EU approves £640m in State Aid for Post Office Ltd
The European Union’s executive branch has approved £640m in state funding to support the UK’s post office network over the next three years. The EU Commission said last week that the funding package from the UK government will support a whole range of public services.
The funding does not breach EU State Aid rules, the Commission said, because it covers only the costs of Post Office Ltd fulfilling its public service mission.
The services being supported by the funding include the handling of social benefit payments, passport and vehicle license applications, public utility payments and access to basic banking services, as well as to postal services.
Margrethe Vestager, the EU Commissioner in charge of competition policy, said: “Today’s decision will make sure that those UK citizens who live in more remote areas will also have access to a post office and the services it provides. EU state aid rules enable Member States to fund services of general public interest, and provide a framework to ensure that there is no overcompensation of the service provider.”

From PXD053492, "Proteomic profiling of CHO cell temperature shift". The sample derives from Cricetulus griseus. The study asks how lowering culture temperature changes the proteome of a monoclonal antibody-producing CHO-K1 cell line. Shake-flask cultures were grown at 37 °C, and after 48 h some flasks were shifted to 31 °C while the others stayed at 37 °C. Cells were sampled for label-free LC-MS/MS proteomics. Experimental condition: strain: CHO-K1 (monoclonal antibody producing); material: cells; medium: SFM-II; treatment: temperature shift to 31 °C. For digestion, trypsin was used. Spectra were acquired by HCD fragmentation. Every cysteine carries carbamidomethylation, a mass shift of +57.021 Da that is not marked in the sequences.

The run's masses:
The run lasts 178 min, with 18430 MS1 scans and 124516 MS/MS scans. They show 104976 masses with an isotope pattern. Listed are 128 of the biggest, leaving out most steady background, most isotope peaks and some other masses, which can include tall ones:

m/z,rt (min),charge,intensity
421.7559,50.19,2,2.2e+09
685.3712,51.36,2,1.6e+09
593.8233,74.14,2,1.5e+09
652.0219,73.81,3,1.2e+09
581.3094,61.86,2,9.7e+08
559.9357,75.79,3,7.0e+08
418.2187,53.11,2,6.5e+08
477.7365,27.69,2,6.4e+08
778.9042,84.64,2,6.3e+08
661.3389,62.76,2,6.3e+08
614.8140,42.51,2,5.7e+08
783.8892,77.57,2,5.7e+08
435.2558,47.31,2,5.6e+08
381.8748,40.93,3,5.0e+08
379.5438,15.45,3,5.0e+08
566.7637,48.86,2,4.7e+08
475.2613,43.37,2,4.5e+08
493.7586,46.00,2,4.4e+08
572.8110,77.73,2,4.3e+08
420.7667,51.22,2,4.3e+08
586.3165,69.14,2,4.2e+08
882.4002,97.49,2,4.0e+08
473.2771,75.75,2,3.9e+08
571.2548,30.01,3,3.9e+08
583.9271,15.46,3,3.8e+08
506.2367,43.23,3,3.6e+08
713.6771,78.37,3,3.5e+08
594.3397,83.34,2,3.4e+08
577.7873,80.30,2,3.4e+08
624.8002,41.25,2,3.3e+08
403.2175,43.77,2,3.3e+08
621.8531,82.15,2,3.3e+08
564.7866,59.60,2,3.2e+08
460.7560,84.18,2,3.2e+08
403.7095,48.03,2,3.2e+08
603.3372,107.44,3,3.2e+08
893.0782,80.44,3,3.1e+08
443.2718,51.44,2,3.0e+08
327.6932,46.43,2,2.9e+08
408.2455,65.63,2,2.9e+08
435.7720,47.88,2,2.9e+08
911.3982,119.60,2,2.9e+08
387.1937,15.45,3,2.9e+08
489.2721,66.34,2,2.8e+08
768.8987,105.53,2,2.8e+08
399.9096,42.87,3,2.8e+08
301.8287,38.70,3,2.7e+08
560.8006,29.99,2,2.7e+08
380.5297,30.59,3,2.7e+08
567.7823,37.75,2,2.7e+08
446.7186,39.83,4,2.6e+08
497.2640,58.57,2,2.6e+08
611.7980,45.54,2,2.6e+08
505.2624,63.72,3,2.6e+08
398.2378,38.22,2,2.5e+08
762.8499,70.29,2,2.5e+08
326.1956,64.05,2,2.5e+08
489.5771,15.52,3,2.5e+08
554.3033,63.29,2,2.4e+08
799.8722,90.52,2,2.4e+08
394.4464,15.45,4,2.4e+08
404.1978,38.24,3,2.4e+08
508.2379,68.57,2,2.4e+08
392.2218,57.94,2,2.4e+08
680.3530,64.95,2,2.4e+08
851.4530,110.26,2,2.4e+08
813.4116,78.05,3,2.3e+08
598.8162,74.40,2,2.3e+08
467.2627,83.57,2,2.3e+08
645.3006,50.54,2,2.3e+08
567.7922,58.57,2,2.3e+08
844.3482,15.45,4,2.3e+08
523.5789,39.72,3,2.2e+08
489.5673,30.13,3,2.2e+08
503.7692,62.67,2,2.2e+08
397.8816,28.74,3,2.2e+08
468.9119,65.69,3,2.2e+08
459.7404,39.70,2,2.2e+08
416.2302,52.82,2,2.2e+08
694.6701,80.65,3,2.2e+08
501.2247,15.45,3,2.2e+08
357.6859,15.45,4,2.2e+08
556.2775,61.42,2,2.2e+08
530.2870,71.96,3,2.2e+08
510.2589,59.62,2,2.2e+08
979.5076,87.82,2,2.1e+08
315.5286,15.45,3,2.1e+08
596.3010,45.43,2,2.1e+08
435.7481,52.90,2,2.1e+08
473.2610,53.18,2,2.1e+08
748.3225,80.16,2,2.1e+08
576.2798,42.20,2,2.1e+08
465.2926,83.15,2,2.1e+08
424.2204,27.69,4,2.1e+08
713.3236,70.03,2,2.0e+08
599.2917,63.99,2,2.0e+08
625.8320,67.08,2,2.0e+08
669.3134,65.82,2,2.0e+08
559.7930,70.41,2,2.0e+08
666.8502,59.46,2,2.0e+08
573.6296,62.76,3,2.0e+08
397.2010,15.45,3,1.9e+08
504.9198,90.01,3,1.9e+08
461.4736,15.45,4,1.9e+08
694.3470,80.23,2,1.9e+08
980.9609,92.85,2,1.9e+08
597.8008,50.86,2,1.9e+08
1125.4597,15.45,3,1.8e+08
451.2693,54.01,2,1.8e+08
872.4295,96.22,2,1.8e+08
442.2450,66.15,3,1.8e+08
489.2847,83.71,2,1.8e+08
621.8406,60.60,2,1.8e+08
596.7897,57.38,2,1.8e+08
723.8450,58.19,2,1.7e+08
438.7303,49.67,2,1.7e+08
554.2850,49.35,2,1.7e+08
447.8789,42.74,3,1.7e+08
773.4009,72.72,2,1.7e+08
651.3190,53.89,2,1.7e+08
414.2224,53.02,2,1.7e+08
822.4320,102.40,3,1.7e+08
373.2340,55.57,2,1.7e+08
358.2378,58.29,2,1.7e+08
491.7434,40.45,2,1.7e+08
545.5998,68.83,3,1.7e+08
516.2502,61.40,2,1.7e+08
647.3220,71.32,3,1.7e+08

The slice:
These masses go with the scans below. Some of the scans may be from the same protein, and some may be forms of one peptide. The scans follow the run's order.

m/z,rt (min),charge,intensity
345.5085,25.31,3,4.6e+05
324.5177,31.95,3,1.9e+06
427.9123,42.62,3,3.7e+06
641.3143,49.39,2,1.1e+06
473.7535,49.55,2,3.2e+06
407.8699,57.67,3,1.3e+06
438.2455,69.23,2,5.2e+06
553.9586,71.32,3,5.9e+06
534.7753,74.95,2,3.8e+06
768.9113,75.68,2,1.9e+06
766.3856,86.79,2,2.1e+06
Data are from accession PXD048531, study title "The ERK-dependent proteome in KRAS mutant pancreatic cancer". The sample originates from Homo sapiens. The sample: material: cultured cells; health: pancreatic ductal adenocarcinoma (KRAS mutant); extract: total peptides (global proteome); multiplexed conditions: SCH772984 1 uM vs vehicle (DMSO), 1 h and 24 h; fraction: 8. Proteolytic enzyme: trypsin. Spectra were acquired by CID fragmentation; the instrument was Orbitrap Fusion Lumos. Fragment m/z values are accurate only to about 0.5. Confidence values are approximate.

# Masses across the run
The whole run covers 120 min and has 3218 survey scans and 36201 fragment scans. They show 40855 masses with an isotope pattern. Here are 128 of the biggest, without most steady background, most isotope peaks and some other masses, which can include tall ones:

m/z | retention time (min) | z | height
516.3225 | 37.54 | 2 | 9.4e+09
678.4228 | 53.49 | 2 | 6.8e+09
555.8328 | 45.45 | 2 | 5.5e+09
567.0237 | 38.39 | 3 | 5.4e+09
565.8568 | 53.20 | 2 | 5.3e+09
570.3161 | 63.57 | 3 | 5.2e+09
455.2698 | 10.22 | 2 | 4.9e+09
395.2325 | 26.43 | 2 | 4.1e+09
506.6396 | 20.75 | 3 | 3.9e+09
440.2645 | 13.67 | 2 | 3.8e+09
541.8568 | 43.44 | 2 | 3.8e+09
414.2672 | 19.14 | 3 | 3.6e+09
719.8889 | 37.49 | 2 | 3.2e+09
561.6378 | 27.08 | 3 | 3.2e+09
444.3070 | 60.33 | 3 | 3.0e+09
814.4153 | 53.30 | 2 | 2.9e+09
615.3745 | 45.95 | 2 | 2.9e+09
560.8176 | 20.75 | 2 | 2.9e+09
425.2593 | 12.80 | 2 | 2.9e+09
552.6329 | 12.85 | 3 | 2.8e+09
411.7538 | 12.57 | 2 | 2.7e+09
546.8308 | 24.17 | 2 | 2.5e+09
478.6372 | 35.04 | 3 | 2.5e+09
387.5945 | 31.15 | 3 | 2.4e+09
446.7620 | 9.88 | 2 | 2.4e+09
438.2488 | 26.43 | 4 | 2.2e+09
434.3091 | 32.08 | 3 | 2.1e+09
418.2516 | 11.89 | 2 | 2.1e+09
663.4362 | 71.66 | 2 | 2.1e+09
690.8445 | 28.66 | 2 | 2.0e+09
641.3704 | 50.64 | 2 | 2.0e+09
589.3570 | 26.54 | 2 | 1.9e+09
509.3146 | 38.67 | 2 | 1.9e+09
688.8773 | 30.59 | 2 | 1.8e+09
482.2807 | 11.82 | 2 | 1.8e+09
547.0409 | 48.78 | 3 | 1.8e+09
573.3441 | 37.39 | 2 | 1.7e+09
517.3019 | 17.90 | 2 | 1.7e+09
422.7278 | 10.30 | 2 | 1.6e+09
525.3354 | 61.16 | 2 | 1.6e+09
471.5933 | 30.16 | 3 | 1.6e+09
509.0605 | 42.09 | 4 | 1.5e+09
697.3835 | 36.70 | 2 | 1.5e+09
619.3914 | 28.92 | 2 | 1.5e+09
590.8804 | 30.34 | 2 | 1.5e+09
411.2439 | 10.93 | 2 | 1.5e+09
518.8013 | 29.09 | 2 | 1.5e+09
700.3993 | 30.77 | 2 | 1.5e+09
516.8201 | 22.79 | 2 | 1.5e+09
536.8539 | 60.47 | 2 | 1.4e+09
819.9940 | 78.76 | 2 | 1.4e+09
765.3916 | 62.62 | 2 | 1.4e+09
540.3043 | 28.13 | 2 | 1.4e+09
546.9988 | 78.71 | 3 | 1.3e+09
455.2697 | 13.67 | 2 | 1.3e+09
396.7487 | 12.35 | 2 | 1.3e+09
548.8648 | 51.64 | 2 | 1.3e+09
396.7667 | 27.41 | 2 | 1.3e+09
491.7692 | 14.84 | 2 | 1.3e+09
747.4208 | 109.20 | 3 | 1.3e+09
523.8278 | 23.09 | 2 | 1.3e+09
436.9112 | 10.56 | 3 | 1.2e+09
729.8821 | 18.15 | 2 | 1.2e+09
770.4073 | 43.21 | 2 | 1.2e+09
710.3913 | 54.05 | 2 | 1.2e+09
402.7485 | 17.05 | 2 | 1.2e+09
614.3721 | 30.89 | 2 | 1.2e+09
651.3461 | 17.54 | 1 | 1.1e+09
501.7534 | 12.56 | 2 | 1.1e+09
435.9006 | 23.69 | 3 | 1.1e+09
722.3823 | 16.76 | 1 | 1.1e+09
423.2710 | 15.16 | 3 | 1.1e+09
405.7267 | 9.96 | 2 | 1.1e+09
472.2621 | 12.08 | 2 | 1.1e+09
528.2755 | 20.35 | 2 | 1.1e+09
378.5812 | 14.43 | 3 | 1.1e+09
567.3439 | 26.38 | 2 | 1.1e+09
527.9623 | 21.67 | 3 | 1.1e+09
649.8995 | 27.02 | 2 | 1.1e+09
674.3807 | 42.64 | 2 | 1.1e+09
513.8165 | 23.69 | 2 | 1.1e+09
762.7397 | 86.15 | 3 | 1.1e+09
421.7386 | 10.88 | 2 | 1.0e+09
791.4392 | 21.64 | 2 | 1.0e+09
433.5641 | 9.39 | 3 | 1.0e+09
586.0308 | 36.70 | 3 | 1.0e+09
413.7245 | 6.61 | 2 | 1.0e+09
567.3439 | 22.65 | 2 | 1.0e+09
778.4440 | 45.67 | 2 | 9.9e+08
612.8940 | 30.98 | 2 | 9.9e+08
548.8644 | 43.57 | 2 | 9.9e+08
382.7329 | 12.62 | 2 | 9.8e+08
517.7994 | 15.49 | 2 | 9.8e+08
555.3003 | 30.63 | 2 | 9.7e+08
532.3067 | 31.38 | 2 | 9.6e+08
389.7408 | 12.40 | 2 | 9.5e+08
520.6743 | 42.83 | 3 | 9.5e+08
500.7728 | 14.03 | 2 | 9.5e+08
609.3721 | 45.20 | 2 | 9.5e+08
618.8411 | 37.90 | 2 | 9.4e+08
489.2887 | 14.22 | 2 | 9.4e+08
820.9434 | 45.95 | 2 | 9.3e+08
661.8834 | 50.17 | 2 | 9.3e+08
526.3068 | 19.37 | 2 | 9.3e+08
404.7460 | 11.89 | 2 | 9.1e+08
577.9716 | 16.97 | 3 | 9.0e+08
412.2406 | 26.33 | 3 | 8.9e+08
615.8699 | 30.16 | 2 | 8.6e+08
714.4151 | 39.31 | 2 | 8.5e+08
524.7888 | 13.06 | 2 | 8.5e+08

Under EU State Aid rules, Member State governments are allowed to provide compensation to companies providing public services, so long as the funding covers only that public service remit, so the companies are not handed unfair advantages in competitive markets.
The UK applied for the funding package back in January, intending to use it from next month until the end of March 2018.
The Commission said the funding would depend on the Post Office meeting certain requirements for the scope and size of its post office network.
Post Office Ltd, which remained state-owned after the privatisation of Royal Mail in 2013, oversees a network of around 11,700 post offices across the UK.
The company saw its profits grow 14% last year, to £107m, despite a planned £10m drop in government subsidy. Turnover dropped by 4.4% to £979m in the 2014 year.